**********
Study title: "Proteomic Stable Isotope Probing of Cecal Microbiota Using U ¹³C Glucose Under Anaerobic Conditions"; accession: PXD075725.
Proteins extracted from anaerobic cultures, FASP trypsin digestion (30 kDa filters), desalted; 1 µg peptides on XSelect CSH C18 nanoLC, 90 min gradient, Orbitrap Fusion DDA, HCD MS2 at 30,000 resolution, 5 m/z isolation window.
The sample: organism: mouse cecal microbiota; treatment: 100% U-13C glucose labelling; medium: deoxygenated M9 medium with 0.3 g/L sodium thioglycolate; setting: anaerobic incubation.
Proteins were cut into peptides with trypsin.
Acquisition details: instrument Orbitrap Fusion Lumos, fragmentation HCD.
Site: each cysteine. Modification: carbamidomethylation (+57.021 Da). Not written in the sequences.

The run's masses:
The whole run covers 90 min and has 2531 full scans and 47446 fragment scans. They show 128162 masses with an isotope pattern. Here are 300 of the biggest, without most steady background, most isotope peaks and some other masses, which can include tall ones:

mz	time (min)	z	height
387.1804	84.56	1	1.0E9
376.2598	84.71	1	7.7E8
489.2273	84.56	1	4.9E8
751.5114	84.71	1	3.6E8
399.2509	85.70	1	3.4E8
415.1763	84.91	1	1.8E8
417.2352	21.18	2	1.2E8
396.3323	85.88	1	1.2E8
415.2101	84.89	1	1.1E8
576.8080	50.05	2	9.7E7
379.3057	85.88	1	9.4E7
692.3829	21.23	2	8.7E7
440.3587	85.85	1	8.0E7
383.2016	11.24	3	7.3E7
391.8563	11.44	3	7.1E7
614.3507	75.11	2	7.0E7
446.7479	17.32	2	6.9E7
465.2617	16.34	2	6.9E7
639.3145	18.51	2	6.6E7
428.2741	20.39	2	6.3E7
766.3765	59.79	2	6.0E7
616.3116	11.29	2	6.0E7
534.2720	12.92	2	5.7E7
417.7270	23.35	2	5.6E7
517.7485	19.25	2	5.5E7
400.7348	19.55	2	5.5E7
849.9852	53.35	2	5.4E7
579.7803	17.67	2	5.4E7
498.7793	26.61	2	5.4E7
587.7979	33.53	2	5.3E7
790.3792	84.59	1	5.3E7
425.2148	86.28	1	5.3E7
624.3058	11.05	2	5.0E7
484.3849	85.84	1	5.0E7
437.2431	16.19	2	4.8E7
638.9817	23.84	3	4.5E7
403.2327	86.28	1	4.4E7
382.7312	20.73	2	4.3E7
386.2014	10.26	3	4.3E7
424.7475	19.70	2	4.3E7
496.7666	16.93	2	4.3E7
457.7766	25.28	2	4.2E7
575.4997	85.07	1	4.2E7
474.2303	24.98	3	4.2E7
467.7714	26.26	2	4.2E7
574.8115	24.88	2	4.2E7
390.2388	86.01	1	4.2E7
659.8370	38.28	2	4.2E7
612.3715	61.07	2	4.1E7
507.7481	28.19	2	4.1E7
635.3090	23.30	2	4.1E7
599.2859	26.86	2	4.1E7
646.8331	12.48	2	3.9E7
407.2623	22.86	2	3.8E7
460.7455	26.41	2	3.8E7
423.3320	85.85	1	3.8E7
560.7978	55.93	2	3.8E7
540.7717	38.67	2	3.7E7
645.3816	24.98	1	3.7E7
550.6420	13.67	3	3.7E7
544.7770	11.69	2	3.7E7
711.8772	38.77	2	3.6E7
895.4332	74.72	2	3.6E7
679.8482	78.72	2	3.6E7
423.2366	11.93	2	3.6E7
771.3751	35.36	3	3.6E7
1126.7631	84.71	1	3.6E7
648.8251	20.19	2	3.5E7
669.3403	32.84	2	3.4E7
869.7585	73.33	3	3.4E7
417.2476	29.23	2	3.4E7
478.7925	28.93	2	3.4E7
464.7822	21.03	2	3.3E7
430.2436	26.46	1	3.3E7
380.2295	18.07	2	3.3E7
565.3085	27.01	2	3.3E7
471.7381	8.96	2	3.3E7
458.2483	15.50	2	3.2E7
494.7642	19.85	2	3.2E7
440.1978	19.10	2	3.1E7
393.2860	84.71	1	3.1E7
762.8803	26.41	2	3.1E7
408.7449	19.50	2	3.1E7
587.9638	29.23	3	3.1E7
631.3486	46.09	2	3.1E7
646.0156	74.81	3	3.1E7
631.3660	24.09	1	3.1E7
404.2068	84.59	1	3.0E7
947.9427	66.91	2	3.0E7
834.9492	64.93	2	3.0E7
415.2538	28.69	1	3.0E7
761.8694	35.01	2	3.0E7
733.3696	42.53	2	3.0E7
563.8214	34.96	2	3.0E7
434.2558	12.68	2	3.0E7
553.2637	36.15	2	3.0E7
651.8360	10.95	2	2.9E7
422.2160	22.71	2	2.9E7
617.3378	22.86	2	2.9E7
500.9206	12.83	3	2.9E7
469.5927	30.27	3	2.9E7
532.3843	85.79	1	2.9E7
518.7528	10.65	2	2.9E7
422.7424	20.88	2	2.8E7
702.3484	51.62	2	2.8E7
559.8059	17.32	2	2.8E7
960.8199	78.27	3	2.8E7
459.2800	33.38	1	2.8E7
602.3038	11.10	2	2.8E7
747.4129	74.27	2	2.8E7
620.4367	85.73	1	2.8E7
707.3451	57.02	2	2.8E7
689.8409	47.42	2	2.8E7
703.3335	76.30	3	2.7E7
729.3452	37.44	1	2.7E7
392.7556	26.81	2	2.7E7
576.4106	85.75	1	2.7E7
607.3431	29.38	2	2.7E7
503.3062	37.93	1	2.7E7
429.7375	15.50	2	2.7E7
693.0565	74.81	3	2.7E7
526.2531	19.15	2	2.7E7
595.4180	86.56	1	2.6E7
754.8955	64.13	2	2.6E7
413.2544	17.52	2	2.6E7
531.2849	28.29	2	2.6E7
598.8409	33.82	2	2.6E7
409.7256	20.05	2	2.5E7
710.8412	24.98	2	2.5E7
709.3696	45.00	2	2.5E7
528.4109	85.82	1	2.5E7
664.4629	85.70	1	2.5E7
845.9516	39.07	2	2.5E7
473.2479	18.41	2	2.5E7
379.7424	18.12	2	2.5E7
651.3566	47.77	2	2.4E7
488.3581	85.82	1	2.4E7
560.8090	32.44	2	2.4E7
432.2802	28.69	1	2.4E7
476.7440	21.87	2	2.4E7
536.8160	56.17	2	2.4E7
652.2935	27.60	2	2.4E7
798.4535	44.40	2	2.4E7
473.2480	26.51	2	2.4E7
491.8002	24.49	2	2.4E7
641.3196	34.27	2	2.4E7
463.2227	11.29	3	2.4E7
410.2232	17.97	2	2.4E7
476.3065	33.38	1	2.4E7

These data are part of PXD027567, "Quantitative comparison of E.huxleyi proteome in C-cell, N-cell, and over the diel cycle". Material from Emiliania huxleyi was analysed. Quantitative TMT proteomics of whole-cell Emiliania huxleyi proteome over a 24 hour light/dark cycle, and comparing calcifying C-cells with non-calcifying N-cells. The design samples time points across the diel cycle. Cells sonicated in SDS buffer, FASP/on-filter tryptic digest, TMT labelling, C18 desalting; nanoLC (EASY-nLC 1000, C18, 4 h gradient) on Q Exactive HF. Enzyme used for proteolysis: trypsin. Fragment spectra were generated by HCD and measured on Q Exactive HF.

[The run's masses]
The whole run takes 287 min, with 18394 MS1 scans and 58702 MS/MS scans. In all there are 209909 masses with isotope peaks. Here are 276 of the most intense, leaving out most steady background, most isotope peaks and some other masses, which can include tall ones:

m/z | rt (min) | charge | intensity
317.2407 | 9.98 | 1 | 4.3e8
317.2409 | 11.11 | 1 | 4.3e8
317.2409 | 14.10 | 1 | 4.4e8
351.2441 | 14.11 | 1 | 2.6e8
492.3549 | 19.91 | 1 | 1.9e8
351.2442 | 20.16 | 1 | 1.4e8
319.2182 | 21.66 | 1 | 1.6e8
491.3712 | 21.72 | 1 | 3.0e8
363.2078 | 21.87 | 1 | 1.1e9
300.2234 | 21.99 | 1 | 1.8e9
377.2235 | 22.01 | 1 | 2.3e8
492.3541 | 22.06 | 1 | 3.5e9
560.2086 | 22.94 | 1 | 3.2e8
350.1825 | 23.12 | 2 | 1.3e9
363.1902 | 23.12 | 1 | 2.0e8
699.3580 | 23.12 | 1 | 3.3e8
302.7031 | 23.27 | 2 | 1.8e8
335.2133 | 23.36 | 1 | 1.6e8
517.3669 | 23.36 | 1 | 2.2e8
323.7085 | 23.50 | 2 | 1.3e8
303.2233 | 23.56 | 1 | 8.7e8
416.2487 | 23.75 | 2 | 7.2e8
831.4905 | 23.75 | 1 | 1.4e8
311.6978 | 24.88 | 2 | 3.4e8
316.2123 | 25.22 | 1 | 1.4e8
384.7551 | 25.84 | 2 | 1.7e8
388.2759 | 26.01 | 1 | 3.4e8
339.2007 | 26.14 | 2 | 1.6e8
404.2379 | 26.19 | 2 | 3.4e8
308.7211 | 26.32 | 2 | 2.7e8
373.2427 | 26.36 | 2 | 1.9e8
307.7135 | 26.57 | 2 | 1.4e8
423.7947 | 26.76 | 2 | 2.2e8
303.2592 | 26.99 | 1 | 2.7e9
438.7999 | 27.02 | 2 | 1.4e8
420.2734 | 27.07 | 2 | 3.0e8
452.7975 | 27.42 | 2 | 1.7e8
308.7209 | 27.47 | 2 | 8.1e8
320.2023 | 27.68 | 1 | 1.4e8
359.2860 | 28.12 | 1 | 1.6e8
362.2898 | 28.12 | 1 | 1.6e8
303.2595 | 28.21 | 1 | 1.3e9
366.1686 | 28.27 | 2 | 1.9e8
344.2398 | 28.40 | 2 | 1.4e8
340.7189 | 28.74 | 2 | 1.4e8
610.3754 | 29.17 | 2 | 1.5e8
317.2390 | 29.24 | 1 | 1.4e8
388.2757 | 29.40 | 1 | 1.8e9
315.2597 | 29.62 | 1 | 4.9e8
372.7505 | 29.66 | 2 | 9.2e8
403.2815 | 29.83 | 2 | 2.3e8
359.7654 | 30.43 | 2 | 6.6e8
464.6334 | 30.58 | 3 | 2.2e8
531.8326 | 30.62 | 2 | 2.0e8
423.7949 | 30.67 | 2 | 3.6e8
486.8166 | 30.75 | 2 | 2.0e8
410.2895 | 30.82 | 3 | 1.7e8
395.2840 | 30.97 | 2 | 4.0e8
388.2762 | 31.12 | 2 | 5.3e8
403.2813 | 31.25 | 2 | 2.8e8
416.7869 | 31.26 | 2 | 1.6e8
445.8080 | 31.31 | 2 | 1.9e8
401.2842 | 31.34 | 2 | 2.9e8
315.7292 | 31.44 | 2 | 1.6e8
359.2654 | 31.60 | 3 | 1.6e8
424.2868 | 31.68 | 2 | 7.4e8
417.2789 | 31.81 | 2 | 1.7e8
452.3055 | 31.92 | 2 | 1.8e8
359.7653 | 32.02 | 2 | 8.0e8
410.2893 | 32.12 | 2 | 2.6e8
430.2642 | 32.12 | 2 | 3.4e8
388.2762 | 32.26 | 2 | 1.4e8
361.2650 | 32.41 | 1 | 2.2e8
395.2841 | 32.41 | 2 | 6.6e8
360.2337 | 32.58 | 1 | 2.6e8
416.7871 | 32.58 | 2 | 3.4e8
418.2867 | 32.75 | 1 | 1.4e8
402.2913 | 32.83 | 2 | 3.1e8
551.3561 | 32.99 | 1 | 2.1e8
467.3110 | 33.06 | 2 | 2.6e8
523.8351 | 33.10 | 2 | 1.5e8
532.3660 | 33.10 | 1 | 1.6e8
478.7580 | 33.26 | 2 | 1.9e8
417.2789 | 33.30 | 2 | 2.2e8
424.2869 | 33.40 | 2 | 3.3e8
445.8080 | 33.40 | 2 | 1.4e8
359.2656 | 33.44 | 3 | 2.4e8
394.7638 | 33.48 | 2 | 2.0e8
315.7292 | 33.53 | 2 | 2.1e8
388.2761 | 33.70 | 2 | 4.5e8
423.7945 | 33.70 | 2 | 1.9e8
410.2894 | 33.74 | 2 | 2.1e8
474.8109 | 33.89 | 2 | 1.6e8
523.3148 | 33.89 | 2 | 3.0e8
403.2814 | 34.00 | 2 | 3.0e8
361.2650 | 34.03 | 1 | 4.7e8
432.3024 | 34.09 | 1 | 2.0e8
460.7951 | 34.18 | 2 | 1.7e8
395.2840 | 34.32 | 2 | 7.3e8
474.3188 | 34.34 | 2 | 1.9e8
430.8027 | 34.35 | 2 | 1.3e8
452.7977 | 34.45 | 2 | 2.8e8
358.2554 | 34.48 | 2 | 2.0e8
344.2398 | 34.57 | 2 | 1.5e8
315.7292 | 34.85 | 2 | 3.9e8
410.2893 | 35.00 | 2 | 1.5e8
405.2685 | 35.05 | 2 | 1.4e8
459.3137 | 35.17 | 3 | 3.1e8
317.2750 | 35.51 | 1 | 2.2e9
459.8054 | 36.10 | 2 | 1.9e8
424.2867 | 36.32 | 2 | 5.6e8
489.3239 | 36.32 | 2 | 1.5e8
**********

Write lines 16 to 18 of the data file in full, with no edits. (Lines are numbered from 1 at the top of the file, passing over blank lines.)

417.2352	21.18	2	1.2E8
396.3323	85.88	1	1.2E8
415.2101	84.89	1	1.1E8